Folate…folic acid…these words are used interchangeably so often that people believe they are the same.  However, in the body they are recognized and processed as very different forms of vitamin B9.

Folic acid is a synthetic version of B9, only found in supplements and fortified food.   Even though its molecular structure is very similar to folate, it requires additional enzymes for the body to break it down – which can be difficult for many bodies to metabolize.  There are two conversions it must go through in order to become folate – the structure the body is able to utilize for many key functions. Methylenetetrahydrofolate reductase (MTHFR) is a group of key enzymes that convert folic acid into folate.  However, if there are any genetic variations within these enzymes, they can reduce the amount of folic acid converted to folate.  At this point, the body is receiving less folate than it requires. When the amount of folic acid exceeds a certain amount, your body loses the ability to process it, the liver becomes overwhelmed and folic acid ends up in the bloodstream.  This unmetabolized folic acid has been associated with many serious health risks.

Folic acid has been a mandatory fortification by the USDA since 1998.  It is included in many enriched grain products such as breads, cereals, flours, pastas and other packaged goods.  This regulation was enforced with the goal of decreasing the number of neural tube defects, such as spina bifida, that were occuring during fetal development.  Spina bifida is when the neural tube does not fully close, leaving the meninges and spinal cord vulnerably exposed through the vertebrae structure.

It is important to note that folic acid has been consumed in large quantities only recently.  It poses a risk for both having too much folic acid in the system as well as not getting the required amounts of folate needed for key functions.  Recommendations should be based on each individual’s genetics and enzymatic ability to process B9. This is exactly why there is not one diet that fits everyone.

Folate is the natural form of folic acid, which is found in foods like spinach and liver.  It is easily absorbed by the body and utilized efficiently. Folate plays a critical role as a co-enzyme in the process of DNA synthesis as well as cell division.  It is recommended to consume at least 400 mcg of folate daily. This amount is increased to 600 mcg daily for women of childbearing years.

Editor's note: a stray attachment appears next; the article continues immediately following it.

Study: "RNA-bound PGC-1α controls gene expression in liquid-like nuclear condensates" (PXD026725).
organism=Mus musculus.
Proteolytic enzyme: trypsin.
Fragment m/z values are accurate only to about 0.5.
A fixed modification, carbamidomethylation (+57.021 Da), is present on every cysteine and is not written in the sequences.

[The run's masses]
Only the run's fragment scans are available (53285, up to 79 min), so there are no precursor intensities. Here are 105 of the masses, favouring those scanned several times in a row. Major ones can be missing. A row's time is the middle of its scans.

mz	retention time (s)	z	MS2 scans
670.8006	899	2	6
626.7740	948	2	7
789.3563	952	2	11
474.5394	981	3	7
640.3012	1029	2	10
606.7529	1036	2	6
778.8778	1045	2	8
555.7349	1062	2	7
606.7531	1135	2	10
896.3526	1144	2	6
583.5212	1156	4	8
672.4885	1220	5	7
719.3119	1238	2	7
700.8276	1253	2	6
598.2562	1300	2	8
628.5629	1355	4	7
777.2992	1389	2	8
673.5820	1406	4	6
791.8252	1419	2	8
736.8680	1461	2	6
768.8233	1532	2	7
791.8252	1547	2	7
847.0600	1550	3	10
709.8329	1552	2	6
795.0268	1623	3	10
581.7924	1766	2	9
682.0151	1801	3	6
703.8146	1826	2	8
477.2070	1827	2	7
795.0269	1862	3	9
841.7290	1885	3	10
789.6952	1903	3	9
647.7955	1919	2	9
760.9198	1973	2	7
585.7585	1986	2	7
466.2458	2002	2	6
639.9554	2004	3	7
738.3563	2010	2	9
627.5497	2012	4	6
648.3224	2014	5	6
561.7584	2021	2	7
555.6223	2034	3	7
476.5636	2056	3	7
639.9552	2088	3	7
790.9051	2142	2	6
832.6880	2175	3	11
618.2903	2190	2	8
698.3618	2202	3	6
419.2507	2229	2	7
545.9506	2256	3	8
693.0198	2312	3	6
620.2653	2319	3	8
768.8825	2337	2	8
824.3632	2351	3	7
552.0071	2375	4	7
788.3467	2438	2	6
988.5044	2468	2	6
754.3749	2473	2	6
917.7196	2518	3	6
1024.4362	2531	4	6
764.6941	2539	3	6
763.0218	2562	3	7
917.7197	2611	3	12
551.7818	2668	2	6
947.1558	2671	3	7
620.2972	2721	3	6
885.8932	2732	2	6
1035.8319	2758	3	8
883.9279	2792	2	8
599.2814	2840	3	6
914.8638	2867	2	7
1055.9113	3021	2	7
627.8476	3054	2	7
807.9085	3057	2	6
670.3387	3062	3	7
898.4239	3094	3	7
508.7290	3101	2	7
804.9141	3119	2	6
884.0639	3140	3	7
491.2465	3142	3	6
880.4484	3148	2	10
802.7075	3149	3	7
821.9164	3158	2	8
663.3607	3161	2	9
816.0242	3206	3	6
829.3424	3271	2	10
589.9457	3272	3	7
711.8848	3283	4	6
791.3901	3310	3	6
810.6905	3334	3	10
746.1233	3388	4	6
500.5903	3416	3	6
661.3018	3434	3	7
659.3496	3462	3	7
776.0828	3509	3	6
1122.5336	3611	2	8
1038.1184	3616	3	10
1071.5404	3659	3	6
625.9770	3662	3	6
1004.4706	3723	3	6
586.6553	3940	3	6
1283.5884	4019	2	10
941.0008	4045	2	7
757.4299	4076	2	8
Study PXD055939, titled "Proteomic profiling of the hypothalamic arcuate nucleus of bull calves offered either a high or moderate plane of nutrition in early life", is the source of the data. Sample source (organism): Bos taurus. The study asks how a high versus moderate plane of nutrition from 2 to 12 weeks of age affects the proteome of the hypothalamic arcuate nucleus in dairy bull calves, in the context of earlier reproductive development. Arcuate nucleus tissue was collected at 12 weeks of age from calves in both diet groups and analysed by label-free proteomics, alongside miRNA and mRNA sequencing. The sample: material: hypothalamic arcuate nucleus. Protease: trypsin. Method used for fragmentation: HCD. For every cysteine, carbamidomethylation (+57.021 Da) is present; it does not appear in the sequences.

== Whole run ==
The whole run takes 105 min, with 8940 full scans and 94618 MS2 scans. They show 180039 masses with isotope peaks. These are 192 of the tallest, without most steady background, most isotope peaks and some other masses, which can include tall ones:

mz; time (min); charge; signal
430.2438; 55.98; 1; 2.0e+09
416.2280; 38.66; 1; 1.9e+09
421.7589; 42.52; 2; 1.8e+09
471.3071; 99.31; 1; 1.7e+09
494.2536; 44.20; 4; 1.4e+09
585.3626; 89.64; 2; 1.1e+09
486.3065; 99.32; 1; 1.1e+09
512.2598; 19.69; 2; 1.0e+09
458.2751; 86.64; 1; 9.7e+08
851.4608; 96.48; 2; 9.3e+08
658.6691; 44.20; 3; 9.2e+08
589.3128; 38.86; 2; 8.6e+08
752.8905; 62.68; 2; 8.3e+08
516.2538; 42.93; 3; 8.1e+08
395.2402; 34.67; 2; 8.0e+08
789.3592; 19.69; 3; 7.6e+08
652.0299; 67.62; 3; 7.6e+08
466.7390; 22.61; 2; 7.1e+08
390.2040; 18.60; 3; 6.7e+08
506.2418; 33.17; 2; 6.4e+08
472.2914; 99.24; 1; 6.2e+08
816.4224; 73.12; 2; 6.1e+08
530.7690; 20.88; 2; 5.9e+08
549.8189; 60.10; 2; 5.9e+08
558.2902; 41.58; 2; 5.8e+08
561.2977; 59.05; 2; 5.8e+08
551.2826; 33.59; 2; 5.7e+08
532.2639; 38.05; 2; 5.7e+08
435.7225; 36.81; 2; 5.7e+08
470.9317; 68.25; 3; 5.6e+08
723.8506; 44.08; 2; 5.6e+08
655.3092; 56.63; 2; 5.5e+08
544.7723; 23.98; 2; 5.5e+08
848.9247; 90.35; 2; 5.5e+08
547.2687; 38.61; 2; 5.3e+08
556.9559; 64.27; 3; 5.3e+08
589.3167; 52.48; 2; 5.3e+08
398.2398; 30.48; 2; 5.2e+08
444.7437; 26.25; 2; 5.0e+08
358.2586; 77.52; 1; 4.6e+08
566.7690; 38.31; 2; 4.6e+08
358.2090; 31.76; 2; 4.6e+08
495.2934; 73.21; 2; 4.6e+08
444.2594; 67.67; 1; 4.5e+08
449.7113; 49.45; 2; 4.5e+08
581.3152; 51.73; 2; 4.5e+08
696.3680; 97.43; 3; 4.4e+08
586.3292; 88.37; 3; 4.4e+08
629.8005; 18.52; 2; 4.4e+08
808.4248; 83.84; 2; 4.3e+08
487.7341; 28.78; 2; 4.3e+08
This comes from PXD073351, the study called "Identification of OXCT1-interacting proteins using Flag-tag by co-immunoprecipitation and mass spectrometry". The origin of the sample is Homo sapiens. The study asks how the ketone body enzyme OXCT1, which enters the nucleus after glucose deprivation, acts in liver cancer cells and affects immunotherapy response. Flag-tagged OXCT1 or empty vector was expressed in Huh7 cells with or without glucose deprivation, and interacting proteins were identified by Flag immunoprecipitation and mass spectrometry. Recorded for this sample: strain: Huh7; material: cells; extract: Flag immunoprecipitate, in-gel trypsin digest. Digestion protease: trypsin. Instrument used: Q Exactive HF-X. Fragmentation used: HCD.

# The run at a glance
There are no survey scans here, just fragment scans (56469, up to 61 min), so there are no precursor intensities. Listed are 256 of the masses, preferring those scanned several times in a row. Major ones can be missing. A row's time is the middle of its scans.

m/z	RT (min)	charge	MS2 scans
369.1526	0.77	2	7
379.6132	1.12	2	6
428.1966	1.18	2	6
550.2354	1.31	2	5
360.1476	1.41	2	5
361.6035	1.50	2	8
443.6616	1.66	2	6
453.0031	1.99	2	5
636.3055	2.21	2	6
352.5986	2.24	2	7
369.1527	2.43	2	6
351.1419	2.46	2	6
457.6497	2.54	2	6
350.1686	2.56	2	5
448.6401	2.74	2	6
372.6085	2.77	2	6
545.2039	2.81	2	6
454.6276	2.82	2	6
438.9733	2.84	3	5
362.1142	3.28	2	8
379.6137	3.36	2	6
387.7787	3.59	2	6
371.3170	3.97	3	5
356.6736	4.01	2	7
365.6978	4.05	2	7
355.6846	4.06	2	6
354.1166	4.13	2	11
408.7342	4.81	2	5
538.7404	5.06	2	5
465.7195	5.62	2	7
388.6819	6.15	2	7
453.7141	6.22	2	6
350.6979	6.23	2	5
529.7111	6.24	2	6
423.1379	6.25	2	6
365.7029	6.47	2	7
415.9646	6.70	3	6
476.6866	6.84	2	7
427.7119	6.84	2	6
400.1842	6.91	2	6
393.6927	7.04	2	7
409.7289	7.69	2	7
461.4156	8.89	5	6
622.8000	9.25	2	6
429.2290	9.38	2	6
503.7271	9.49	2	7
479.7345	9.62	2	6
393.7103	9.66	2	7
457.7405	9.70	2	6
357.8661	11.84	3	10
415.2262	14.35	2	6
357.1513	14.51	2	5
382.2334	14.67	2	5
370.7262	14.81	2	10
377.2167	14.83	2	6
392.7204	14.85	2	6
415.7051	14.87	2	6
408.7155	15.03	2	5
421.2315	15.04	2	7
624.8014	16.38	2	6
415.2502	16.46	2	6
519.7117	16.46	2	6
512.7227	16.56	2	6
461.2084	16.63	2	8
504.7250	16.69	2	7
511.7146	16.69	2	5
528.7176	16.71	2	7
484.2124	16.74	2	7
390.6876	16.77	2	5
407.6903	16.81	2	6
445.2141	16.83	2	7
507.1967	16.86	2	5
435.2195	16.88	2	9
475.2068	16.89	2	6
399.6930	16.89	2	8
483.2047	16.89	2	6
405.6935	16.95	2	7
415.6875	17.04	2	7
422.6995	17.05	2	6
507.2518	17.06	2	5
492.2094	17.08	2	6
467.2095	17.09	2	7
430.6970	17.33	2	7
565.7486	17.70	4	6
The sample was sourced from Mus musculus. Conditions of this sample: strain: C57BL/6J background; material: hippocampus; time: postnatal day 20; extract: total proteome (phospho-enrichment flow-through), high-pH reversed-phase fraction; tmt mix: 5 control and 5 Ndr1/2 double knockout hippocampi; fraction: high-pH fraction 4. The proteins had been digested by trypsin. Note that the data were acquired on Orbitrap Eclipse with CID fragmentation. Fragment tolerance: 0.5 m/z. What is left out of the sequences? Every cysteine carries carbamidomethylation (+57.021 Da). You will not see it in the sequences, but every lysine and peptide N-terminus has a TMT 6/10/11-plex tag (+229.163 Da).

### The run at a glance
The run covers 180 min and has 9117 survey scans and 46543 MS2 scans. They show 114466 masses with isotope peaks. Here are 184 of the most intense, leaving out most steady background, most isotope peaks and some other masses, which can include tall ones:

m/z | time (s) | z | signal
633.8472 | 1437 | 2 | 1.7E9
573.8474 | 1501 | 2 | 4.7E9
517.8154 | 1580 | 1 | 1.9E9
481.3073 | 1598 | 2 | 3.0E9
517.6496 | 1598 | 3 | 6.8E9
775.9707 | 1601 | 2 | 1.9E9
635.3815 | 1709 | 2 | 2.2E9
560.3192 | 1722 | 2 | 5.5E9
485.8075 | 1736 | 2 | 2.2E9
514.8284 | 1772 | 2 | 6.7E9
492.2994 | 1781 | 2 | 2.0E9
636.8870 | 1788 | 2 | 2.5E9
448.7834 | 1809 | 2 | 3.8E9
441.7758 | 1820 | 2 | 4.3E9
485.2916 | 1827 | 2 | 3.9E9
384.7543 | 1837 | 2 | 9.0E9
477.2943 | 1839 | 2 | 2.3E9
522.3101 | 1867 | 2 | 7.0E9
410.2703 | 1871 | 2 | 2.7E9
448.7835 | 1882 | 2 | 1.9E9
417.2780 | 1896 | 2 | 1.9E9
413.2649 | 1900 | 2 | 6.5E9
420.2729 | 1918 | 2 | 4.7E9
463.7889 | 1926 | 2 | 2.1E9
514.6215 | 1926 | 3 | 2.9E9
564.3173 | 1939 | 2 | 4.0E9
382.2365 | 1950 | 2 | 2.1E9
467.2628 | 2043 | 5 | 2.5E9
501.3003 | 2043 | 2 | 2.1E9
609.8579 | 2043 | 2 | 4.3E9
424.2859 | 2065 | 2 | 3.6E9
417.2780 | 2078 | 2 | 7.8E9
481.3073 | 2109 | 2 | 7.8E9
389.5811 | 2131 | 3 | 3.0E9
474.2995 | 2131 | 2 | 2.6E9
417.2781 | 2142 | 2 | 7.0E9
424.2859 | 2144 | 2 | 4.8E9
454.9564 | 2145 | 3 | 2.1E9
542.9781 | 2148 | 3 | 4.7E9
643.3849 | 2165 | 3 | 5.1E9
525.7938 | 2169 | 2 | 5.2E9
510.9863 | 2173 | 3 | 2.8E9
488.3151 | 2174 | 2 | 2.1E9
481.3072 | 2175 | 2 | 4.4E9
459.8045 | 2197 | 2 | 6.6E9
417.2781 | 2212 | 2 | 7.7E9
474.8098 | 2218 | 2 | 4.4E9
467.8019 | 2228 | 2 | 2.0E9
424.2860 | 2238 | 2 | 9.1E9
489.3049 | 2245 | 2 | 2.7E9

Unfortunately, even high quality prenatal and multivitamins contain folic acid instead of the natural-form folate.  It is best to get your naturally occurring folate from food sources such as spinach, broccoli, liver, black eyed peas, asparagus, brussel sprouts and avocado.  Just a 3 ounce portion of liver will provide over 50% of your daily recommended intake. A half cup of boiled spinach will provide 33% of the daily intake and an avocado will provide 15% of the daily intake.

On top of a great whole food intake of folate, it is important to get a boost through quality supplements.  If you are choosing to supplement B9, make sure it is in the form of folate, not folic acid. This is why it is very important to check labels when you are looking for a high quality supplement.  Keywords to look for include: folate, Methylhydrotetrafolate or 5-MTHF.  For those who know they are genetically metabolizing B9 extremely well, it is recommended to consume folinic acid, which is a natural, non-methylated form of folate.

In general, it is important to be aware of what exactly is in the foods and supplements you chose to consume. While folate and folic acid sound like the same ingredient, they have very distinct roles for the body. As a general rule, find natural sources of the nutrients you are looking for, and your body will thank you!